Garmin's focus on fitness wearables pays off in second quarter

By Heather Mack
Share

Garmin's fitness wearable business is heating up, accounting for 26 percent of the company’s overall growth thanks to the launch of several new wearables and increasing downloads on the company’s Connect IQ app store.

Garmin’s fitness segment grew 34 percent, with revenue for 2016’s second quarter at $213 million, compared with $159 million in Q2 2015. THe company's gross profit margin was consistent year-over-year at 56 percent, while operating margin improved to 25 percent, up four percent from the previous year. While the company reported growth in every sector, they consider wearable products to be the major contributor to growth.

“Fitness and outdoor achieved impressive revenue and product growth, driven by our strengthening position in the wearables market,” Garmin CEO and president Cliff Pemble said during a recent call with investors.

Garmin has made a concerted effort to put up a stronger fight in the highly competitive consumer activity tracker market. Over the year, the company has launched several new products, including the vivoactive HR, which brings heart rate monitoring from the wrist to the original vivosmart band (which required a wireless chest strap for such monitoring).

Pemble said the company has focused on expanding the availability of Garmin Elevate wrist heart rate technology across the wearable product line, with the technology employed across multiple models of running products, activity trackers, and the Fenix series of outdoor “adventure” watches.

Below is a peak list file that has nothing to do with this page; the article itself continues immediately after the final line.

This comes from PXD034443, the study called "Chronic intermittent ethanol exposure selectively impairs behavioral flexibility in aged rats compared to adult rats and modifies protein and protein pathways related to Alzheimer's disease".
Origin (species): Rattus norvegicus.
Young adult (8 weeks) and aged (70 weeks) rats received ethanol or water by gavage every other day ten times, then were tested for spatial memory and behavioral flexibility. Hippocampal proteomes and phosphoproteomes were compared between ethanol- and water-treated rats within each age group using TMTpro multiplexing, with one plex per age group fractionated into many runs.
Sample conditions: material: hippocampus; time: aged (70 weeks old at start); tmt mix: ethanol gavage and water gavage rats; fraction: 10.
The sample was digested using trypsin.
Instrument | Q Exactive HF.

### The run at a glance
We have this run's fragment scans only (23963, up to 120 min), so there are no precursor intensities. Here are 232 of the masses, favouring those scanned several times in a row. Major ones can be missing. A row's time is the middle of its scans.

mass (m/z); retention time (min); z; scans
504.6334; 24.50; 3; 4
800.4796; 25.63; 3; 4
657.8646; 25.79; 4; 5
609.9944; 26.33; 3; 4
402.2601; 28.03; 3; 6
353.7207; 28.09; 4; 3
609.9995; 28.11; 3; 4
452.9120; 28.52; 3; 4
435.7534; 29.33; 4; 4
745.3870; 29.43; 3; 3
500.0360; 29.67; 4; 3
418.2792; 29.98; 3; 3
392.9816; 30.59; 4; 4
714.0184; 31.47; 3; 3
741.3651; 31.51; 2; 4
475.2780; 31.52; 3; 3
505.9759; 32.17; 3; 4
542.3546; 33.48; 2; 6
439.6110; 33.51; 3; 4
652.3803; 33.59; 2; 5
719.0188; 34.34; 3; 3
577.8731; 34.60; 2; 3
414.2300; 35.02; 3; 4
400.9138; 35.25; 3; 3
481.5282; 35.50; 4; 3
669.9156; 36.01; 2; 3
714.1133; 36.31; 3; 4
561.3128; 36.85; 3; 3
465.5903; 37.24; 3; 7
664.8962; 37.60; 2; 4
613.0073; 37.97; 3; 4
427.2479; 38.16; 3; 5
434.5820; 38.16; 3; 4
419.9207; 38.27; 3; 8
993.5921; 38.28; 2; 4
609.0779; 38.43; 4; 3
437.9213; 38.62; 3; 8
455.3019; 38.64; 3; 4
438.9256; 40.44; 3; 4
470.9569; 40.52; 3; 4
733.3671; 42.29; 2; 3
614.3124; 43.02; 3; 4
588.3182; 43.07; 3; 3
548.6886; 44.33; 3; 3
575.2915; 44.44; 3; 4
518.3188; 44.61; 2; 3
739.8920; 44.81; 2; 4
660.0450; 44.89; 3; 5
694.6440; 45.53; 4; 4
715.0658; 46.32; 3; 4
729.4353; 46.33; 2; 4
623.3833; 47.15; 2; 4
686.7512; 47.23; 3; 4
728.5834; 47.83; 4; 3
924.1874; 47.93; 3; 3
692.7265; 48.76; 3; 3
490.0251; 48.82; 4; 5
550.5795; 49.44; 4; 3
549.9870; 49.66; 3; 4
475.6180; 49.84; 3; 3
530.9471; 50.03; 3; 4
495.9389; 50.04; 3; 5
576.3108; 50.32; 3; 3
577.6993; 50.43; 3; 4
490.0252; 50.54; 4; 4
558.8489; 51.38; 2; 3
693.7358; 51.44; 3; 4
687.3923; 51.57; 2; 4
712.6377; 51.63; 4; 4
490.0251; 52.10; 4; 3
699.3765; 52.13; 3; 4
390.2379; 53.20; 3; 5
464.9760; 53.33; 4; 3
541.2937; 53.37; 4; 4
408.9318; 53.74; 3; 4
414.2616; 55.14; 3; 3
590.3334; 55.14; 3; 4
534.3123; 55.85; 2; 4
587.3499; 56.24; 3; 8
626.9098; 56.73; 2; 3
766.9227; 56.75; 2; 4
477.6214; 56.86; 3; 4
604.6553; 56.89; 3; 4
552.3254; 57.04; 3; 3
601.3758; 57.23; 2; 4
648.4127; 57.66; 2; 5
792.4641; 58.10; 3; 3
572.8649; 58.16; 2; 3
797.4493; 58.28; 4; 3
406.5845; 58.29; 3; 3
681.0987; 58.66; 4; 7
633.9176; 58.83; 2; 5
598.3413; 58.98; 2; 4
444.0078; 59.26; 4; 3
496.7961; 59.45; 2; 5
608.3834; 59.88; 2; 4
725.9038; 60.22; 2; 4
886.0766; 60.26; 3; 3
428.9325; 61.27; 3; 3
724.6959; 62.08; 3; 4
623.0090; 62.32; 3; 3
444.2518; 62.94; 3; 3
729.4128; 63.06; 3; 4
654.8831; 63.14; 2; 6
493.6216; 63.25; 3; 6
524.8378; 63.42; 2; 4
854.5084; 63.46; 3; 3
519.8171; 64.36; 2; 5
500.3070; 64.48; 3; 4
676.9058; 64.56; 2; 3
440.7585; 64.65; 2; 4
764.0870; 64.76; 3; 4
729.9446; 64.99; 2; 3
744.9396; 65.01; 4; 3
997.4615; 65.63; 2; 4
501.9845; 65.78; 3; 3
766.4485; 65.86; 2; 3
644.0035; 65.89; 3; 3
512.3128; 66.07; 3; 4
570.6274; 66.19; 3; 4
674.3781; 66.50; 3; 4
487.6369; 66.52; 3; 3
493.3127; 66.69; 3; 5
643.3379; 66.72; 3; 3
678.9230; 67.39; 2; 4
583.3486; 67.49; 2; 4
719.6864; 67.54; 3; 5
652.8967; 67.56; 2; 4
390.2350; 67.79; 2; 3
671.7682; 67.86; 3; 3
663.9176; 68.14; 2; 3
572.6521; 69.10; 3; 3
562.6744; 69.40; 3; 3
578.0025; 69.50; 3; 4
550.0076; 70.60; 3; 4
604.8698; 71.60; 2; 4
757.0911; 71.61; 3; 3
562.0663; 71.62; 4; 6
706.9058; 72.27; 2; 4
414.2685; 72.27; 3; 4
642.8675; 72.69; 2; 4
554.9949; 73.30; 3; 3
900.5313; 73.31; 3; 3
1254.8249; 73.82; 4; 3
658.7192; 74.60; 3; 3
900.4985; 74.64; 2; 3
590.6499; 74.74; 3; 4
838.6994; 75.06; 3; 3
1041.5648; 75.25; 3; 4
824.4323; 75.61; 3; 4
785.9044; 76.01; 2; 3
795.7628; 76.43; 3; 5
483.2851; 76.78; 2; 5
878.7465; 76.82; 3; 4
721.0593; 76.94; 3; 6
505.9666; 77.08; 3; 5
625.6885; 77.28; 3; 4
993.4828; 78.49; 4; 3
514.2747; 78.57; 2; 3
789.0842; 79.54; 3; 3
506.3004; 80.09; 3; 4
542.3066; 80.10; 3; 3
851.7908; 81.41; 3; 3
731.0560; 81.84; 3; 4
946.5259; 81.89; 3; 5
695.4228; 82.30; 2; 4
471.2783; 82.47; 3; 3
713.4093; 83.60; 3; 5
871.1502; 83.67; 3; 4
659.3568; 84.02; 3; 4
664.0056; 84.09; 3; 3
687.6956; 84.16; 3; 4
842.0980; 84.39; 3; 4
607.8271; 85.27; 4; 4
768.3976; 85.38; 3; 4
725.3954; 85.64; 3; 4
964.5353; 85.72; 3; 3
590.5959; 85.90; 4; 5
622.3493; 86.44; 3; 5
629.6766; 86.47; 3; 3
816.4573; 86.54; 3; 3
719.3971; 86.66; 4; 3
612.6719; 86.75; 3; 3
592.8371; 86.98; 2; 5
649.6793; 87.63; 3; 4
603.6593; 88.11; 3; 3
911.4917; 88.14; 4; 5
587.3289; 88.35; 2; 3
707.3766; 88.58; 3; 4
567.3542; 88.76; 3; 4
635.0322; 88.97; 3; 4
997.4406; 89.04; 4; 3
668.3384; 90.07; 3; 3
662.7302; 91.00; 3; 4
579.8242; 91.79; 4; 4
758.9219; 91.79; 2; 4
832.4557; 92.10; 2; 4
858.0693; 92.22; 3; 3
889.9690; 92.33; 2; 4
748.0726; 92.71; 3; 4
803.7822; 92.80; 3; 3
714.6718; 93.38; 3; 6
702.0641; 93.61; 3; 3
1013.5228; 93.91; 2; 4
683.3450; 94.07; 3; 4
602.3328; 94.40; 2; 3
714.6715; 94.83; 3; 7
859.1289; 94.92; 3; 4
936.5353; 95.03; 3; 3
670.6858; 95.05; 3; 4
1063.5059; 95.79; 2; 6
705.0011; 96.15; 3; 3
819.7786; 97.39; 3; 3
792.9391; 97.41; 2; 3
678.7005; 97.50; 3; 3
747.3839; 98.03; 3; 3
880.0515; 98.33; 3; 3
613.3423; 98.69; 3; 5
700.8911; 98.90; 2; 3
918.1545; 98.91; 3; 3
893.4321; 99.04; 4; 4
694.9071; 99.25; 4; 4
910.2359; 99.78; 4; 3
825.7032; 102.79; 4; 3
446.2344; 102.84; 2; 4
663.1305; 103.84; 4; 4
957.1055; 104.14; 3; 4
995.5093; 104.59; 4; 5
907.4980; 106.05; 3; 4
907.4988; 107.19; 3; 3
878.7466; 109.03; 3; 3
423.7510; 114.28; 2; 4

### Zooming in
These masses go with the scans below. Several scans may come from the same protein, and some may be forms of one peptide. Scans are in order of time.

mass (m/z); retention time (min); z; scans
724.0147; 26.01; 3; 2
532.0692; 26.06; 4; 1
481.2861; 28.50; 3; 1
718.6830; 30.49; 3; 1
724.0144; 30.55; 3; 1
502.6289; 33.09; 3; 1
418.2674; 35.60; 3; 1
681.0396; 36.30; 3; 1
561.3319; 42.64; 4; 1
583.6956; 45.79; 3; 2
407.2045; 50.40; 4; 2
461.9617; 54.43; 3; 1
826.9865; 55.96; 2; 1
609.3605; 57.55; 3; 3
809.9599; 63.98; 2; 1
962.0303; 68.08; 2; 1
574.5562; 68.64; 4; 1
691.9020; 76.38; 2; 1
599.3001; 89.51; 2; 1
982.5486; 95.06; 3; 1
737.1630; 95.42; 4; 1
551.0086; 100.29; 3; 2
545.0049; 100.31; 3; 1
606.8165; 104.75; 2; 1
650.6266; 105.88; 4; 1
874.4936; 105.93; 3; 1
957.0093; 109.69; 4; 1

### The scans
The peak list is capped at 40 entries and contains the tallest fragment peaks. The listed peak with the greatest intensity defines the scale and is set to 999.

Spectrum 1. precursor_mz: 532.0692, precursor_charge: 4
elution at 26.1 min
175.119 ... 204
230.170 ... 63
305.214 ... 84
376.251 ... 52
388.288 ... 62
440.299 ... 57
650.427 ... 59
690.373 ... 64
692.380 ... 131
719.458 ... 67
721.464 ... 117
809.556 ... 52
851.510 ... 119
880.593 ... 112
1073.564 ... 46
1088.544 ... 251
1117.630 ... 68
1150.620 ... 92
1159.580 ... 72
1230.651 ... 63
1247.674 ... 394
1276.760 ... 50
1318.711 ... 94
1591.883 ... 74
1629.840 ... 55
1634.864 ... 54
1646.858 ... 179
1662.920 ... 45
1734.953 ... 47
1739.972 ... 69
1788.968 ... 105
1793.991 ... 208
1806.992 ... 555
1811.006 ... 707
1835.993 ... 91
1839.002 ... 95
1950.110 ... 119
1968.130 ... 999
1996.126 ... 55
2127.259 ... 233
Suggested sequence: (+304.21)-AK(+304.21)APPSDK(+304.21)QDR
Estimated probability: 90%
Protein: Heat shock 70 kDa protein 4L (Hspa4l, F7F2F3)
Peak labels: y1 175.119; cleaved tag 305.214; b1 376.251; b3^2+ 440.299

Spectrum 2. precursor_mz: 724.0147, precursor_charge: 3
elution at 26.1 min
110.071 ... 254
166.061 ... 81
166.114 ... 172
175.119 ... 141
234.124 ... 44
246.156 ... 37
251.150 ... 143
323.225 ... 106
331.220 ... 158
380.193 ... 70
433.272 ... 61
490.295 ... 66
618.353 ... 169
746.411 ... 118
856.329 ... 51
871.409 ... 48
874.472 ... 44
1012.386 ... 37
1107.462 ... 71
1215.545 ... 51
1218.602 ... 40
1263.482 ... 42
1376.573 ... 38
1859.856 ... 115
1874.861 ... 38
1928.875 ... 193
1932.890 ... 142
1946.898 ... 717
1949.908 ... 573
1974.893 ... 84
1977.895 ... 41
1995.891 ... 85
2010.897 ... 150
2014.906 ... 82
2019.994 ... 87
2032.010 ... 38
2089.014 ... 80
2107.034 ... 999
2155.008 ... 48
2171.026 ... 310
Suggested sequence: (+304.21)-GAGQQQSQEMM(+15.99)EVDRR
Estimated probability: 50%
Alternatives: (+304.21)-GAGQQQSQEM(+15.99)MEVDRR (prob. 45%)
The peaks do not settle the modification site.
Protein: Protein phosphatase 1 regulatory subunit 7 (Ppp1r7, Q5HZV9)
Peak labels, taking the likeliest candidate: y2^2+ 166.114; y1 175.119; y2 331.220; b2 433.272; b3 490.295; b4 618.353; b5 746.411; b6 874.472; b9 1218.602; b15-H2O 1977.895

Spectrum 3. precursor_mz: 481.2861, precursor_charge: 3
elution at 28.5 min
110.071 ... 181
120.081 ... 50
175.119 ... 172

“Customers have embraced Garmin Elevate and the feedback we are receiving is very positive,” said Pemble. “The second important objective is to increase customer engagement by offering applications, widgets and watch faces to our Connect IQ app store.”

The app store offering, Connect IQ, has over 2,000 apps, watch faces and widgets, comprising more than 13 million downloads from the store since its launch last year.

In the past year, Garmin also launched the vivofit 3, which can recognize different activities. Additionally, Garmin released the Forerunner 735XT, a lightweight multi-sport capable running watch, and the vivosmart HR+, the smart activity tracker with GPS. It also launched a more fashion-focused analog watch, the vivomove, with activity tracking features and a one-year battery life. The company also began shipping Approach X40, an activity tracker specifically tailored to golfers.

“As a result of these and many other recent product releases, we estimate that our share of the GPS-enabled smart wearable market in the United States has grown from approximately 43 percent a year ago to approximately 57 percent today, according to market share data,” said Pemble.

Overall, Garmin reported total revenue of $812 million, growing 5 percent over the prior year, with all non-auto segments – fitness, outdoor, marine and aviation – collectively growing 20 percent year over year and contributing a combined 70 percent of total revenue.

Looking forward, Garmin anticipates an annual revenue of about $2.9 billion driven primarily by a stronger outlook for outdoor and fitness segments. Nike Kyrie 4